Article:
Do You Dance?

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DORCAS WANGIRA's picture

Do You Dance?

In my imagination, I sometimes speak to Tindeyba Agwaba, Zahara Jolie –Pitt and David Banda I launch at them these blunt sentences: “Do you miss home? Do you miss the sunsets? Do you miss anything at all? Do you have any memories? and most of all, “Do you dance?” I imagine that all the answers to these questions are no. Strong resounding no’s.

I have nothing against inter-racial celebrity adoption. I believe that parents can sometimes choose their children. What I always wonder is the motive behind some of these high profile adoptions. I always wonder the impact this has on the image of Africa in particular. I wonder what life is like for the children who have been ‘rescued’ and seemingly been given a better life. Are they happy? Do they long for the lands where they came from? Are they happy with their new identity? Do they totally leave everything behind?

I am a firm believer that there is no Third World or First World. There is only One world. Regardless of our differences, and the milestones different nations still have to overcome, we are all human beings. We share the same concerns, anxieties, hopes and dreams. When hurt, we will all bleed.

For many years, Africa has been perceived as a monolithic entity, a single country. There are many who still, at the mention of Africa, envision poverty, death and despair. There are many who still do not know that the continent has nations and cultures as diverse as the people themselves. Yes, there may be many losses and so much lack in the continent. Yet still, there is so much wealth in every nation. As put in the phenomenal Coke advertisement, “There are a billion reasons to celebrate about Africa.”

Madonna , on the adoption of the Malawian boy David Banda is quoted saying,” After learning that there were over one million orphans in Malawi, it was my wish to open up our home and help one child escape an extreme life of hardship, poverty and in many cases death as well as expand our family.”

I cannot deny that that poverty is a part of our reality. But that is just a single story. A dangerous single story. There are those who are making the most of their livelihood and strengthening their economy. They may be little, but somehow, people find a way to share the little they have. Even when there is hardship, our greatest victory will be overcoming that hardship. Somehow, we find a way to survive.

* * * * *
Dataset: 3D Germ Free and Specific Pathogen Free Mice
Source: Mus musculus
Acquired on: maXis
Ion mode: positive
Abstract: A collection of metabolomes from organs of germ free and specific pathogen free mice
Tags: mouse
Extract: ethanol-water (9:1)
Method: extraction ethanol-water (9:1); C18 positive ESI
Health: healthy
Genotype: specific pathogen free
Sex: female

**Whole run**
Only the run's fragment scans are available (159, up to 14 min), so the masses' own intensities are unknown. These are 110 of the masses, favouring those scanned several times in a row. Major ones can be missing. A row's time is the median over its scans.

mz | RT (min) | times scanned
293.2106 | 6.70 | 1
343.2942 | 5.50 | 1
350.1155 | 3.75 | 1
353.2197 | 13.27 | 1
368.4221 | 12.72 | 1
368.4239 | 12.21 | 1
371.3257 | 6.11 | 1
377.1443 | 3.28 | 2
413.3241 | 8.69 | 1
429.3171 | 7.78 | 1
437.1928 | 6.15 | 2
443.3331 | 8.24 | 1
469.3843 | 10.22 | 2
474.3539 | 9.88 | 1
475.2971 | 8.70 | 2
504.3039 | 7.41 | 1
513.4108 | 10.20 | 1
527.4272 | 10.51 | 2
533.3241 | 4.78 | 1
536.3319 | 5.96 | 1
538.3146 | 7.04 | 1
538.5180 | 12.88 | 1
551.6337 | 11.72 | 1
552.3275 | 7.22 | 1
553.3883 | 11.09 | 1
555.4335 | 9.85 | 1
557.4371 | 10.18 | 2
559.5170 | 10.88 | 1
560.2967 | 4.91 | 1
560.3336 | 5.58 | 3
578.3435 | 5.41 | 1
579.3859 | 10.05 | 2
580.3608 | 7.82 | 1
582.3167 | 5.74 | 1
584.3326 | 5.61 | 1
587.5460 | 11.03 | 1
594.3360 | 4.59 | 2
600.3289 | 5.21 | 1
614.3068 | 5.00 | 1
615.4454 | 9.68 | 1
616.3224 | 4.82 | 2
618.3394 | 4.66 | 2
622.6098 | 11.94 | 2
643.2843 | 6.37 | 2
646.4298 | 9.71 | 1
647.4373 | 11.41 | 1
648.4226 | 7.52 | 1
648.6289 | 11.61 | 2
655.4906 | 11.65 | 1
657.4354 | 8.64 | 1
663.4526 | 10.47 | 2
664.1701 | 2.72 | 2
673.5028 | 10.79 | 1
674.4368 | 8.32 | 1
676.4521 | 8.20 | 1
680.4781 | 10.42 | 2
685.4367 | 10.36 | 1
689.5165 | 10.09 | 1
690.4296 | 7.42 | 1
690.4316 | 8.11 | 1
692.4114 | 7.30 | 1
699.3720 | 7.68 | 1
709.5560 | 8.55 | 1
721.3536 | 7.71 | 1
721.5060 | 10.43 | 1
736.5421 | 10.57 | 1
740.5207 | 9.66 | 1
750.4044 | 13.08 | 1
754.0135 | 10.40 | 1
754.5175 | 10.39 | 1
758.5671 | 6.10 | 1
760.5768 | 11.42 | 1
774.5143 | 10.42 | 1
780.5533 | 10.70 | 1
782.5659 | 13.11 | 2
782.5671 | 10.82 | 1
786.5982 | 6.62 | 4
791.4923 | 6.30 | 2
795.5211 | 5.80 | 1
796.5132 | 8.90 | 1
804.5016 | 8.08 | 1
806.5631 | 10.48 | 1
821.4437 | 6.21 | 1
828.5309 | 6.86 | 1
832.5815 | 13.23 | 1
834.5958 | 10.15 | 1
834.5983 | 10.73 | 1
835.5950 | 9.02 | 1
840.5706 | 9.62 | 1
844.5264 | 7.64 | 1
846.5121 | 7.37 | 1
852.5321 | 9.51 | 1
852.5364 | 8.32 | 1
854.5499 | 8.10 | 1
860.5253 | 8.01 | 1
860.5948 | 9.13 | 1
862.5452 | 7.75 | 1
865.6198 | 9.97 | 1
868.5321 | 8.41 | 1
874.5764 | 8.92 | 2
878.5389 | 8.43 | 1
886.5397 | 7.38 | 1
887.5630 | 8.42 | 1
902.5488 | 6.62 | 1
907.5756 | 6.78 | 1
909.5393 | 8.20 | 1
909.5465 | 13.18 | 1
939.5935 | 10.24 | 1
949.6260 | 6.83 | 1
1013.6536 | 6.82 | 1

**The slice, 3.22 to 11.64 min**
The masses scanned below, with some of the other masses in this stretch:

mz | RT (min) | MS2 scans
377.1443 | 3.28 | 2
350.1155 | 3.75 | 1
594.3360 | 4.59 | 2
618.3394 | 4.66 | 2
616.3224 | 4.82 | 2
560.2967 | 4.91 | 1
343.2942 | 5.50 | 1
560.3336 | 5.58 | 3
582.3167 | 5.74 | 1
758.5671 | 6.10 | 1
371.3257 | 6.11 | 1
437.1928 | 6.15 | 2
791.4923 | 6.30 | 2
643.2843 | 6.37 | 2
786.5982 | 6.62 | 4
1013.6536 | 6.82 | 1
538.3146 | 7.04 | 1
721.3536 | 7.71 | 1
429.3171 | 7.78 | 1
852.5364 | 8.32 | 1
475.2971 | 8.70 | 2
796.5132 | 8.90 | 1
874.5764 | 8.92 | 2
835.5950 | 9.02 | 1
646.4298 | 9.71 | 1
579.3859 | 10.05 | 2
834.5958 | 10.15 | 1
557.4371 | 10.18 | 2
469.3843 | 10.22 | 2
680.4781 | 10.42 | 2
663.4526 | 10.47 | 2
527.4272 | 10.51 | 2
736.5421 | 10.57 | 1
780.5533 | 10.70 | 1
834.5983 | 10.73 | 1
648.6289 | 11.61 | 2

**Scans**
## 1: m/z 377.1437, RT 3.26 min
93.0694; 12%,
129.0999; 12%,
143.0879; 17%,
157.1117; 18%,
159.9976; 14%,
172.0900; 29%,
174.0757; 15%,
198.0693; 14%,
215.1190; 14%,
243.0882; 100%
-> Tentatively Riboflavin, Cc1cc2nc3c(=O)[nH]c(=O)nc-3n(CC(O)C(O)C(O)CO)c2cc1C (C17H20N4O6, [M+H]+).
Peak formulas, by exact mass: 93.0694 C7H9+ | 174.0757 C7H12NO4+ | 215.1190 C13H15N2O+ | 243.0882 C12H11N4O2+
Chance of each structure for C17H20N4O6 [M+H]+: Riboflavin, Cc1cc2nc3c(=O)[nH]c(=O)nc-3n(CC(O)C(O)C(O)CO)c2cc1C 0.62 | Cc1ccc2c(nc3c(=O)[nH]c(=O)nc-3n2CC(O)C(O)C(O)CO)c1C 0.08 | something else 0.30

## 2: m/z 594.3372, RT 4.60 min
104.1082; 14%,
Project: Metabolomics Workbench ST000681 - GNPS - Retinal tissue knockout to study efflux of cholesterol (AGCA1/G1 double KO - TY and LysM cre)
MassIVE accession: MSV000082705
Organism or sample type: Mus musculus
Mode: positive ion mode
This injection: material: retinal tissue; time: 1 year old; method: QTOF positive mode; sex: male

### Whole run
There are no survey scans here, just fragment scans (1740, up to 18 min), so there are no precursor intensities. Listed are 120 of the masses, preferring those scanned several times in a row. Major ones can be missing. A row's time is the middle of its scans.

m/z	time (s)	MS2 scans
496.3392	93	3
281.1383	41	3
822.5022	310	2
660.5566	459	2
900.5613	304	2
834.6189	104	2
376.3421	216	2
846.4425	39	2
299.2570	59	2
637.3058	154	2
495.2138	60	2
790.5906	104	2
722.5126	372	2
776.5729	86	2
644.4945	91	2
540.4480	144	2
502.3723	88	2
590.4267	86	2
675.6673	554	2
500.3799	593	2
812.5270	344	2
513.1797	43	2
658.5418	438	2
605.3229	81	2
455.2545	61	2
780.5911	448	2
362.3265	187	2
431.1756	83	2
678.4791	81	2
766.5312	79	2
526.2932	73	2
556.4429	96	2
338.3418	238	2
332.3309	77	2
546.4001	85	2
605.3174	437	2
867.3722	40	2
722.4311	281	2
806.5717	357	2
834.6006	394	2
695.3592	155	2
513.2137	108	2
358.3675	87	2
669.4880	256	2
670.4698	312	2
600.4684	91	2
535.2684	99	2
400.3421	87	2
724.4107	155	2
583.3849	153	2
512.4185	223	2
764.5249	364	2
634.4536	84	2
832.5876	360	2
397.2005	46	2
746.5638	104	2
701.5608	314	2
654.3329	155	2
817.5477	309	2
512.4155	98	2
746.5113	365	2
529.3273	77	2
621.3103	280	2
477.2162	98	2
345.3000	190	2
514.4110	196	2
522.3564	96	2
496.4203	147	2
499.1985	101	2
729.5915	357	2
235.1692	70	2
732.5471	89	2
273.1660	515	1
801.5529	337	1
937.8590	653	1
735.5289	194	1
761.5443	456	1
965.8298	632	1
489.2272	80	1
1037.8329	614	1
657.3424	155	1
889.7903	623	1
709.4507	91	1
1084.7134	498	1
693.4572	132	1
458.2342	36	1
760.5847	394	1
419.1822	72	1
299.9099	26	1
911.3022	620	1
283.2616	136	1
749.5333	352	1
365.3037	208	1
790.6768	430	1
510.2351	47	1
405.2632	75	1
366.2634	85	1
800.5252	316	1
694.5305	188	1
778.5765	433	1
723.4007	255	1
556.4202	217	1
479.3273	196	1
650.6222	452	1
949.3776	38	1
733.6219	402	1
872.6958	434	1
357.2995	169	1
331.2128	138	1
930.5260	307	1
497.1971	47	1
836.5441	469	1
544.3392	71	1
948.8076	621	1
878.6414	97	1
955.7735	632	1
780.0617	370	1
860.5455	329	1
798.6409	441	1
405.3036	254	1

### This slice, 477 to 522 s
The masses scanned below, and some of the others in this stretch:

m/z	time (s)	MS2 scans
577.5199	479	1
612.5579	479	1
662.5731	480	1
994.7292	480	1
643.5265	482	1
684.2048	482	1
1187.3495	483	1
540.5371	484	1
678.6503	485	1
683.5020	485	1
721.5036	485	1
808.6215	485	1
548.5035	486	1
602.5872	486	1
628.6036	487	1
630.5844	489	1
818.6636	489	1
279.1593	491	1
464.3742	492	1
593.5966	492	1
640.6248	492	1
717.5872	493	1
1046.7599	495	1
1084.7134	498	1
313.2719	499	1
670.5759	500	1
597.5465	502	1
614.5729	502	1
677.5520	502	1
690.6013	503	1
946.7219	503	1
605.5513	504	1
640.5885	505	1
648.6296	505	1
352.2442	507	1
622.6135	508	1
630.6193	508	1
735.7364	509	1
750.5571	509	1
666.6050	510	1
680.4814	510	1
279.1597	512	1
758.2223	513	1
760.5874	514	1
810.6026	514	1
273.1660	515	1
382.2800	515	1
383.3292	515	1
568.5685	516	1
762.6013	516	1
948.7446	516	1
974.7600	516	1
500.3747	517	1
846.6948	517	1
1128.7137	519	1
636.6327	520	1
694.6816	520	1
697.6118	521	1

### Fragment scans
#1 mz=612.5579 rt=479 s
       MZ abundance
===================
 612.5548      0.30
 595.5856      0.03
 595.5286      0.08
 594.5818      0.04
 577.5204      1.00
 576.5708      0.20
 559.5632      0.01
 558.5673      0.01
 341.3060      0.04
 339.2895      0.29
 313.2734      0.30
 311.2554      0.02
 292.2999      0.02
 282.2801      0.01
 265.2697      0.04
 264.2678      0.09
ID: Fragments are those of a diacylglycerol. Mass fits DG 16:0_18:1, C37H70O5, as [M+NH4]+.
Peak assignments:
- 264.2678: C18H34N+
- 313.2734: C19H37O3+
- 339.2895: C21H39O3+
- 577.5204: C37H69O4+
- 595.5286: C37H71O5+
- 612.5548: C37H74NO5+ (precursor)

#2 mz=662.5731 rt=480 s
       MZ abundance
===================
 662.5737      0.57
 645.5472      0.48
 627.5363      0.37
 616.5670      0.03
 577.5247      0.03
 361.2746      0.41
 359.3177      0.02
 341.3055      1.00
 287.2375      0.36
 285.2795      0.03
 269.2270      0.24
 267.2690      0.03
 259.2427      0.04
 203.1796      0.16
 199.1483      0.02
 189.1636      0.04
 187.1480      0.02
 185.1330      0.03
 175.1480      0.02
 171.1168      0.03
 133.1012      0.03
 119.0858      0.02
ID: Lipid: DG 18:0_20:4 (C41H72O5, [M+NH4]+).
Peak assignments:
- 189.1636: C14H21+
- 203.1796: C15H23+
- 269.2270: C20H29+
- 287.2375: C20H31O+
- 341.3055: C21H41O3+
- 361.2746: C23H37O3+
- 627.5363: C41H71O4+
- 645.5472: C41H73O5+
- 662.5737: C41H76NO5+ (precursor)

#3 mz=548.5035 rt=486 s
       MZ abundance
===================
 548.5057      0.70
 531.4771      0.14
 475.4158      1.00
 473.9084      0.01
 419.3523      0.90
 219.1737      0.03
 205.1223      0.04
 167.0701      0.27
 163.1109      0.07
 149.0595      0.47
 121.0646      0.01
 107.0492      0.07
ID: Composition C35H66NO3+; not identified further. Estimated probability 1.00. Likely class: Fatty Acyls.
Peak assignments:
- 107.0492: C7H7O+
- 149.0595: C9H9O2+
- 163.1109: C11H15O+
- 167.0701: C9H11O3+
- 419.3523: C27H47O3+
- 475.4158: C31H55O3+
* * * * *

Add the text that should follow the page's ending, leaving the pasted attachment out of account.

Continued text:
Sometimes, our wealth is not just measured in the things that we can touch or quantify. We may not have advanced technology or fast-paced lifestyles or the greatest luxuries that money can afford. There is great wealth also in heritage, in identity, in finding great pride in your culture, with your people. There is a wealth that cannot be touched and measured by human hands. There are things that nothing can take away from you. There is an inherent wealth that will always be a part of you, regardless of where you go.

I wonder if adopting African Children and taking them far away into a land of seeming opportunities is good for the nations in Africa or for the celebrities themselves. Is it not important for Africans to be able to raise their own children? If there are a million is need, will that one taken away come back to alleviate that suffering?

Do these children who leave home long for where they came from? Do they view themselves as different? Do their hearts long to do something for those they left behind? I sometimes wonder what my life would have been like if I had been whisked away from my circumstances. Maybe, I would have grown up with so much privilege. Maybe it wouldn’t matter that there were others in dire need. Perhaps, I would have earned sympathy. Perhaps, I would be looked at with contempt. Maybe, I could have become a crusader for ‘suffering Africans’ who are badly in need of help. Perhaps, I would not be concerned and simply lie back in indifference. I will never know.

I am grateful that I have been raised as I have. I have witnessed shifting circumstances. I have inherited so much from my heritage as an African child. This is home. This is where my navel strings are buried. David Omowale, a great writer says, “Home will take care of us if we take care of home’. Life comes with different rhythms. When they are sad and slow. We dance. When they are fast-paced. We dance. We dance. When others try to spoil the music. We dance. When the world can’t hear us. We still dance.